Spectrummy Mummy

Asperger's, Allergies, and Adventures Abroad

The Reward Chart

with 20 comments

I promised an update on what happened with the reward chart, so here it is.  Hopefully this will help anyone else wanting to give this a try.

This was the chart I bought.  It comes with some ready made chores and various circle tokens.  There are also rectangle tokens for completion, and some blank ones to make your own chores too.  The first important thing was positioning.  Pudding would just play with (and lose) the magnets, so I put it up high where she couldn’t reach.  I took on board the suggestion of having a picture of the object she is working for, and found a picture of Abby and taped it up on the wall.  I’d managed to find a smaller and cheaper Abby doll than the one she initially fell for to use as her reward.  For the first trial, I didn’t want her to have to wait too long, so I gave just three chores, and only five days to earn them.  I only put things on there that I was certain she is capable of, so I opted for the following:

  • Get ready for bed (we’d still help with brushing teeth and bath, just taking off her clothes and putting on nightgown)
  • Get Dressed (I’d lay the outfit ready for her, no buttons or zips to contend with)
  • Say Please and Thank You (she is pretty polite, so thought this would be an easy one for her)

After the first day, I realized where I’d gone wrong.  The problem lies with the last one.  In many ways the reward chart is like a mini IEP with goals.  Those goals have to be measurable.  Getting dressed and undressed is pretty obvious.  Please and Thank You, however, get tricky.  Do I demand that she says them without prompting for every request?  Do I just require 50 % compliance.  There is another thing too.  She is a polite kid, especially when she very much desires the item.  So what happens if she asks for something I don’t want to give her (say, a cookie before dinner) and she asks very politely?  And she asks over, and over again (say, every night).  Still politely, but kind of a ceaseless polite whine, even when I’ve said no.  I don’t need to encourage that.

Given that we were just trying to make this as easy and fruitful as possible in the beginning, I just awarded the token for any saying Please and Thank You at least once in any given day.

The other two goals were much simpler.  She gets dressed fine at the weekends when she is going somewhere she wants, but it has become a chore to get her to do it in the morning before school.  Likewise, getting ready for bed signals the end of the day, and that comes with battles when she doesn’t want that to happen.  The reward chart works great here.  I still have to nag remind her that she needs to do it for a token, but the token does appear motivating enough on most days to get her to do it.  Success.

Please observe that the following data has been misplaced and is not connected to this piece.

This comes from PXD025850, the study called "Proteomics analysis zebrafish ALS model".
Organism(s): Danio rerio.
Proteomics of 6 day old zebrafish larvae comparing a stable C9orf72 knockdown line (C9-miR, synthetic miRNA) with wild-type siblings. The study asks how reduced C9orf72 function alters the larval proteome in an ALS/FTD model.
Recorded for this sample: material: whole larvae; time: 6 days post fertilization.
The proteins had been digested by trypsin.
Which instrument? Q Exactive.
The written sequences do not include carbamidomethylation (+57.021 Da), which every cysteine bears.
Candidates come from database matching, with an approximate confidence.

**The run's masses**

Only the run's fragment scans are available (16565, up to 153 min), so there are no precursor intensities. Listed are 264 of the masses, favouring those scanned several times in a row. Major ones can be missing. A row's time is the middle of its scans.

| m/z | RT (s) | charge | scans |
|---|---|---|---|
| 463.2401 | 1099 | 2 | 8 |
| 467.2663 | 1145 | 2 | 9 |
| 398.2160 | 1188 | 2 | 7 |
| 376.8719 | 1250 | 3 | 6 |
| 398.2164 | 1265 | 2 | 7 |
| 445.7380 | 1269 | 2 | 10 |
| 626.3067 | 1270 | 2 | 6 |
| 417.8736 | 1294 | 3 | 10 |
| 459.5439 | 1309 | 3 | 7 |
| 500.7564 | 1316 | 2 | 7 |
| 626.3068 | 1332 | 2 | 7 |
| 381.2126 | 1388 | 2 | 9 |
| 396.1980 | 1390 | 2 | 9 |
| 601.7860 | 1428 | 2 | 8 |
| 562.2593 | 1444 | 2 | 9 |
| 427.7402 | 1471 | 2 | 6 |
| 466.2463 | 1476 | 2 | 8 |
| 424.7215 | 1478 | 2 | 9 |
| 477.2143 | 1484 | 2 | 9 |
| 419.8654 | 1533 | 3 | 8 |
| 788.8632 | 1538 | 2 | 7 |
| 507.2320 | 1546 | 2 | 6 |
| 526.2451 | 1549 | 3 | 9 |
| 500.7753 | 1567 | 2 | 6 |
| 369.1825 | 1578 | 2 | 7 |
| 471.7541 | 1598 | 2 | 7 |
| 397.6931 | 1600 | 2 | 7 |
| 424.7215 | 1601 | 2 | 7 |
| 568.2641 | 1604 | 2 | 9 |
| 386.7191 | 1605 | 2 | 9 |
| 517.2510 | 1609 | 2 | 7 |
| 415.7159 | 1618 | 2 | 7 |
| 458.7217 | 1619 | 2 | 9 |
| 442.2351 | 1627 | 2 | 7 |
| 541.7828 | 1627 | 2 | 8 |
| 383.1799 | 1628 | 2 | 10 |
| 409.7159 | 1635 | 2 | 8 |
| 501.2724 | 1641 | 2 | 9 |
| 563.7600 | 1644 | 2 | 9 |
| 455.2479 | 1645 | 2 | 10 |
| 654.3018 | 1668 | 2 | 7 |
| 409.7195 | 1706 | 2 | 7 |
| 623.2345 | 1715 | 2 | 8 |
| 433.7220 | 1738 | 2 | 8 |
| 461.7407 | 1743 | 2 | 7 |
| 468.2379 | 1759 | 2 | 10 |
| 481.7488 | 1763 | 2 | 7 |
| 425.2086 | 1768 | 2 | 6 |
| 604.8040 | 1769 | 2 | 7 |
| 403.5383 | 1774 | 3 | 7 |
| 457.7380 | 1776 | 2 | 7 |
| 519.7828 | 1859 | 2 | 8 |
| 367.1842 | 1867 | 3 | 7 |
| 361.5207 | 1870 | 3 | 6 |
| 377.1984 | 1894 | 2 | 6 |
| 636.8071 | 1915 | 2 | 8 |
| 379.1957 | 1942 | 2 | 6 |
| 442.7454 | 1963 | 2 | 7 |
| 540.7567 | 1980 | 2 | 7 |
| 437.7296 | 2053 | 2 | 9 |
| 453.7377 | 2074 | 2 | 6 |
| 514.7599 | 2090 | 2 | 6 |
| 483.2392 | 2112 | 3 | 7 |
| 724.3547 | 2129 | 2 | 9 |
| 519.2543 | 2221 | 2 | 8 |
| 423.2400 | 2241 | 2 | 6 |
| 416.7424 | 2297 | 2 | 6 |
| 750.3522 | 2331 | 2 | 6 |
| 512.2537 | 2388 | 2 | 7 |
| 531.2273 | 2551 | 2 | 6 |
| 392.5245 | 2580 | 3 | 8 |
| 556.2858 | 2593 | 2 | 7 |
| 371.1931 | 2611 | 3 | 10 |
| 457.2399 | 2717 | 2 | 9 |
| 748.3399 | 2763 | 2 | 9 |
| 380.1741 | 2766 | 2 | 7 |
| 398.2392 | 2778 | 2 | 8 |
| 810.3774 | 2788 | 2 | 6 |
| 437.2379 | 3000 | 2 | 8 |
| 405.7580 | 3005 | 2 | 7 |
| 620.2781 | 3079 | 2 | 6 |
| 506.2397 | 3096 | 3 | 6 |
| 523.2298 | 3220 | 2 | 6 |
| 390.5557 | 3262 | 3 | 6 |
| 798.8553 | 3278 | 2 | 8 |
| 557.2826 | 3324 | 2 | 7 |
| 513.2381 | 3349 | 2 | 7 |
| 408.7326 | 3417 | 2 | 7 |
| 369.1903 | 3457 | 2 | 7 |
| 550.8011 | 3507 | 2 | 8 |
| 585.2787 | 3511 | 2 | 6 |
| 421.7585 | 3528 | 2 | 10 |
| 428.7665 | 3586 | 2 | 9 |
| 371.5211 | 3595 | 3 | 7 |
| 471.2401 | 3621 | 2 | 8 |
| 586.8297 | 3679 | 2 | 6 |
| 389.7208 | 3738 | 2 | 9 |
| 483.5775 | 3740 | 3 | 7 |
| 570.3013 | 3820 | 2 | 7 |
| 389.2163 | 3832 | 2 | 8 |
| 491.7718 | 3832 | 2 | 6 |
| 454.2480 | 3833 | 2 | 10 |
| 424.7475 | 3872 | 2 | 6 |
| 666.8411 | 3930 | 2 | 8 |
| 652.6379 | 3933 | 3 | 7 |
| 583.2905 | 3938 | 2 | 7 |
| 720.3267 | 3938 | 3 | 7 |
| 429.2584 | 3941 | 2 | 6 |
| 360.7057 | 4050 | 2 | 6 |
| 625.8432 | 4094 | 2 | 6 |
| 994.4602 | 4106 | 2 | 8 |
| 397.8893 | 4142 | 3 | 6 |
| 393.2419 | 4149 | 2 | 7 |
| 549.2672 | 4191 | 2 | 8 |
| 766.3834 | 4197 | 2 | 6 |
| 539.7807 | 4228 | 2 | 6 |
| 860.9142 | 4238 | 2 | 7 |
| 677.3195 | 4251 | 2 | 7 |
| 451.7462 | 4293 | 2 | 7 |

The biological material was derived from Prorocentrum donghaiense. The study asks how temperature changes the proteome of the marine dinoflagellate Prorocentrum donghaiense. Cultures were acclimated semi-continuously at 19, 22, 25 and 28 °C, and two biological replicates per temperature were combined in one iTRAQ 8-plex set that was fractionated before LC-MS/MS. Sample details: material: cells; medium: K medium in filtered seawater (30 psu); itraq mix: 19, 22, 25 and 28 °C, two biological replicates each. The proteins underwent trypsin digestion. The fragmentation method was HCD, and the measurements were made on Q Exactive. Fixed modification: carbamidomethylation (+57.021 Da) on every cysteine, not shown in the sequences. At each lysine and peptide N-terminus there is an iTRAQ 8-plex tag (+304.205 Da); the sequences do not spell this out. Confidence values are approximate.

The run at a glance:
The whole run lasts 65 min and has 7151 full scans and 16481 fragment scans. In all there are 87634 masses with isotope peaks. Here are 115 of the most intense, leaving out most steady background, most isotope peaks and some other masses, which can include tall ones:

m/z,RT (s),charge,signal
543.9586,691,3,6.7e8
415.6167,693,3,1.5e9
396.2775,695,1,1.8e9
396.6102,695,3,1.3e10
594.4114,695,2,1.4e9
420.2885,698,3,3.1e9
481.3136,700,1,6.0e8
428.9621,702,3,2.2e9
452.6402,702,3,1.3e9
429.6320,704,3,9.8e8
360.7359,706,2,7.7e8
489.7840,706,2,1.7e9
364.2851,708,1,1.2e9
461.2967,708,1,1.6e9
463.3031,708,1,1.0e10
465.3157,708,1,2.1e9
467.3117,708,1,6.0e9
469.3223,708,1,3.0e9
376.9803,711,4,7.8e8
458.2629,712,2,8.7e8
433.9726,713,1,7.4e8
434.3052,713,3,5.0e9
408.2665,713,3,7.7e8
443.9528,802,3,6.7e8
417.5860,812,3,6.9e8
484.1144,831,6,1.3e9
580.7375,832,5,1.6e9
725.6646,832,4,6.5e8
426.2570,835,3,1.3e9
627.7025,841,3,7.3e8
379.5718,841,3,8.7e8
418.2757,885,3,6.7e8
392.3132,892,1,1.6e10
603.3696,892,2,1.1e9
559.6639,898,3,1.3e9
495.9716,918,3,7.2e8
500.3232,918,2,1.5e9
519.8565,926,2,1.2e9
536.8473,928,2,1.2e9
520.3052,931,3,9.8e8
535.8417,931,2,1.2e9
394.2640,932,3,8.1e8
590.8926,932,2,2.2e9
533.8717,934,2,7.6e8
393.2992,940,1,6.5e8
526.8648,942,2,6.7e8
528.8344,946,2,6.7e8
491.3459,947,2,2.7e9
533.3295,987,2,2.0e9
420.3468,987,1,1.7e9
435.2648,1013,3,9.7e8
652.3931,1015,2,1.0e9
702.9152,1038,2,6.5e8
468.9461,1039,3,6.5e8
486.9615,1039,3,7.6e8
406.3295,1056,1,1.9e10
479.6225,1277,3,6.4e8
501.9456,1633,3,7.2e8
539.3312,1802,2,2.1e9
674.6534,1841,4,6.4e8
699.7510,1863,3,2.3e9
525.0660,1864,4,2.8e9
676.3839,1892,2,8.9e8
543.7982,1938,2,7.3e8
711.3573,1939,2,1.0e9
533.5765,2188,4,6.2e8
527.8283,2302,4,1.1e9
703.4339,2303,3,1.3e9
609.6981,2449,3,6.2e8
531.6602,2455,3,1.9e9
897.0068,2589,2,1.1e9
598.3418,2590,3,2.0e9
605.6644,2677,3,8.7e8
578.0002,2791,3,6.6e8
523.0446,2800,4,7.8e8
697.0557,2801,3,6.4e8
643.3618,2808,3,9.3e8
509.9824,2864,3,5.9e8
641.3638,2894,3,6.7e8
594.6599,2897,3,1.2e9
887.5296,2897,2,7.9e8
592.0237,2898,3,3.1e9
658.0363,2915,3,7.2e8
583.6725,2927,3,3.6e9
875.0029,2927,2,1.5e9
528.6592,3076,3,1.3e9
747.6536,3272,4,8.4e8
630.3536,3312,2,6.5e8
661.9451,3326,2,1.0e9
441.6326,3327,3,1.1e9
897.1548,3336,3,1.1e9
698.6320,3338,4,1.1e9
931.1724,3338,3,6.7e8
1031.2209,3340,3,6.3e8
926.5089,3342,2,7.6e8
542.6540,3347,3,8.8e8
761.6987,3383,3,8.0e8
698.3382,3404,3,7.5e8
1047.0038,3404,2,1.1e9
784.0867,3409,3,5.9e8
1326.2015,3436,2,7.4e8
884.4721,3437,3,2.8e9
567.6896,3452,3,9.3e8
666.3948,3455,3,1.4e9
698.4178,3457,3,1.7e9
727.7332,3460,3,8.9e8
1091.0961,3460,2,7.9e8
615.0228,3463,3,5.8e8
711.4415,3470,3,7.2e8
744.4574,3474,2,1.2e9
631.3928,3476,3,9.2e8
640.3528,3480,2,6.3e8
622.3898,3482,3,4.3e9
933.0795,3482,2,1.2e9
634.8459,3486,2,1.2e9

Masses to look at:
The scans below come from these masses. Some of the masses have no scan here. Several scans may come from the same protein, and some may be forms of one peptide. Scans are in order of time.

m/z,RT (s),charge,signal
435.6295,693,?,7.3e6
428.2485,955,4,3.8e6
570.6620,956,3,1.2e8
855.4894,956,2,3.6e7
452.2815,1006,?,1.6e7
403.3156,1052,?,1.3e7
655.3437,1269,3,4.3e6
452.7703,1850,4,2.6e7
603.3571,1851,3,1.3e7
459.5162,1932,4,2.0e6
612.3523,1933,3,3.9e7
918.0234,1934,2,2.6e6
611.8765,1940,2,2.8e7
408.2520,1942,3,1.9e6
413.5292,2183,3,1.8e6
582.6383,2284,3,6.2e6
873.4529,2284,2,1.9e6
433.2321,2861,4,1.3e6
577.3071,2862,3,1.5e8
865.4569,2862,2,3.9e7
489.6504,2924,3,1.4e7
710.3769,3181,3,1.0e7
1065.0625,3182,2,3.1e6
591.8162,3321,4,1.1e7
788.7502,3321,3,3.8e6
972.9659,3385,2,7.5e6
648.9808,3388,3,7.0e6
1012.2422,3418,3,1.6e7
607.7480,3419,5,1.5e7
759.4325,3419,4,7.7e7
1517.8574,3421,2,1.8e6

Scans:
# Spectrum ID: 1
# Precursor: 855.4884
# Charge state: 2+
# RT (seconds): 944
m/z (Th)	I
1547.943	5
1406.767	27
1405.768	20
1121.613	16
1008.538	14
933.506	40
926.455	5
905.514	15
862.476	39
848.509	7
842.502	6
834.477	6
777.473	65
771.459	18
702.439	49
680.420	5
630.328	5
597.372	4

Every single day she asked me for the Abby sticker (the picture I taped to the wall).  Perhaps because our previously unsuccessful attempts at reward charts had involved stickers, she thought that was going to be the prize.  I gave it to her, of course, when she completed her goals, but the smile on her face when she finally got the Abby doll was worth it.  You can see that she is clutching the picture in the other hand.

Ultimately, the first trial was successful.  The chart directly led to increased independence with getting dressed, and also cut out battles over what she would wear that day.  It introduced the concept of waiting for a reward, and having to work for it.  I learned what works and what doesn’t, and shifted the responsibility for some self-care over to her.  For a girl in an ABA based classroom, it was nice to see that she is capable of delayed gratification of rewards.  After several more trials, I’m hoping to introduce a kind of pyramid reward scheme, where she can choose to cash in her tokens for a smaller reward, or save them to get something bigger.  Deferred gratification is a tall order for an impulsive kid like Pudding, but an essential lesson nonetheless.

The second attempt, that was more interesting.  I’ll tell you about that next time.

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Written by Spectrummy Mummy

April 18, 2011 at 6:58 am

20 Responses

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  1. That’s fabulous!
    Way to go Pudding!

    Fi -From the Madhouse-

    April 18, 2011 at 7:28 am

  2. that’s terrific! and gives me some hope. Charts have just never worked for us – the delayed gratification thing and all that. But…we haven’t done it in a while, AND I don’t think we ever did it right, as in tailored for my son. We did it in the way it worked for his older brother.
    So maybe we’ll do it again…

    akbutler

    April 18, 2011 at 7:44 am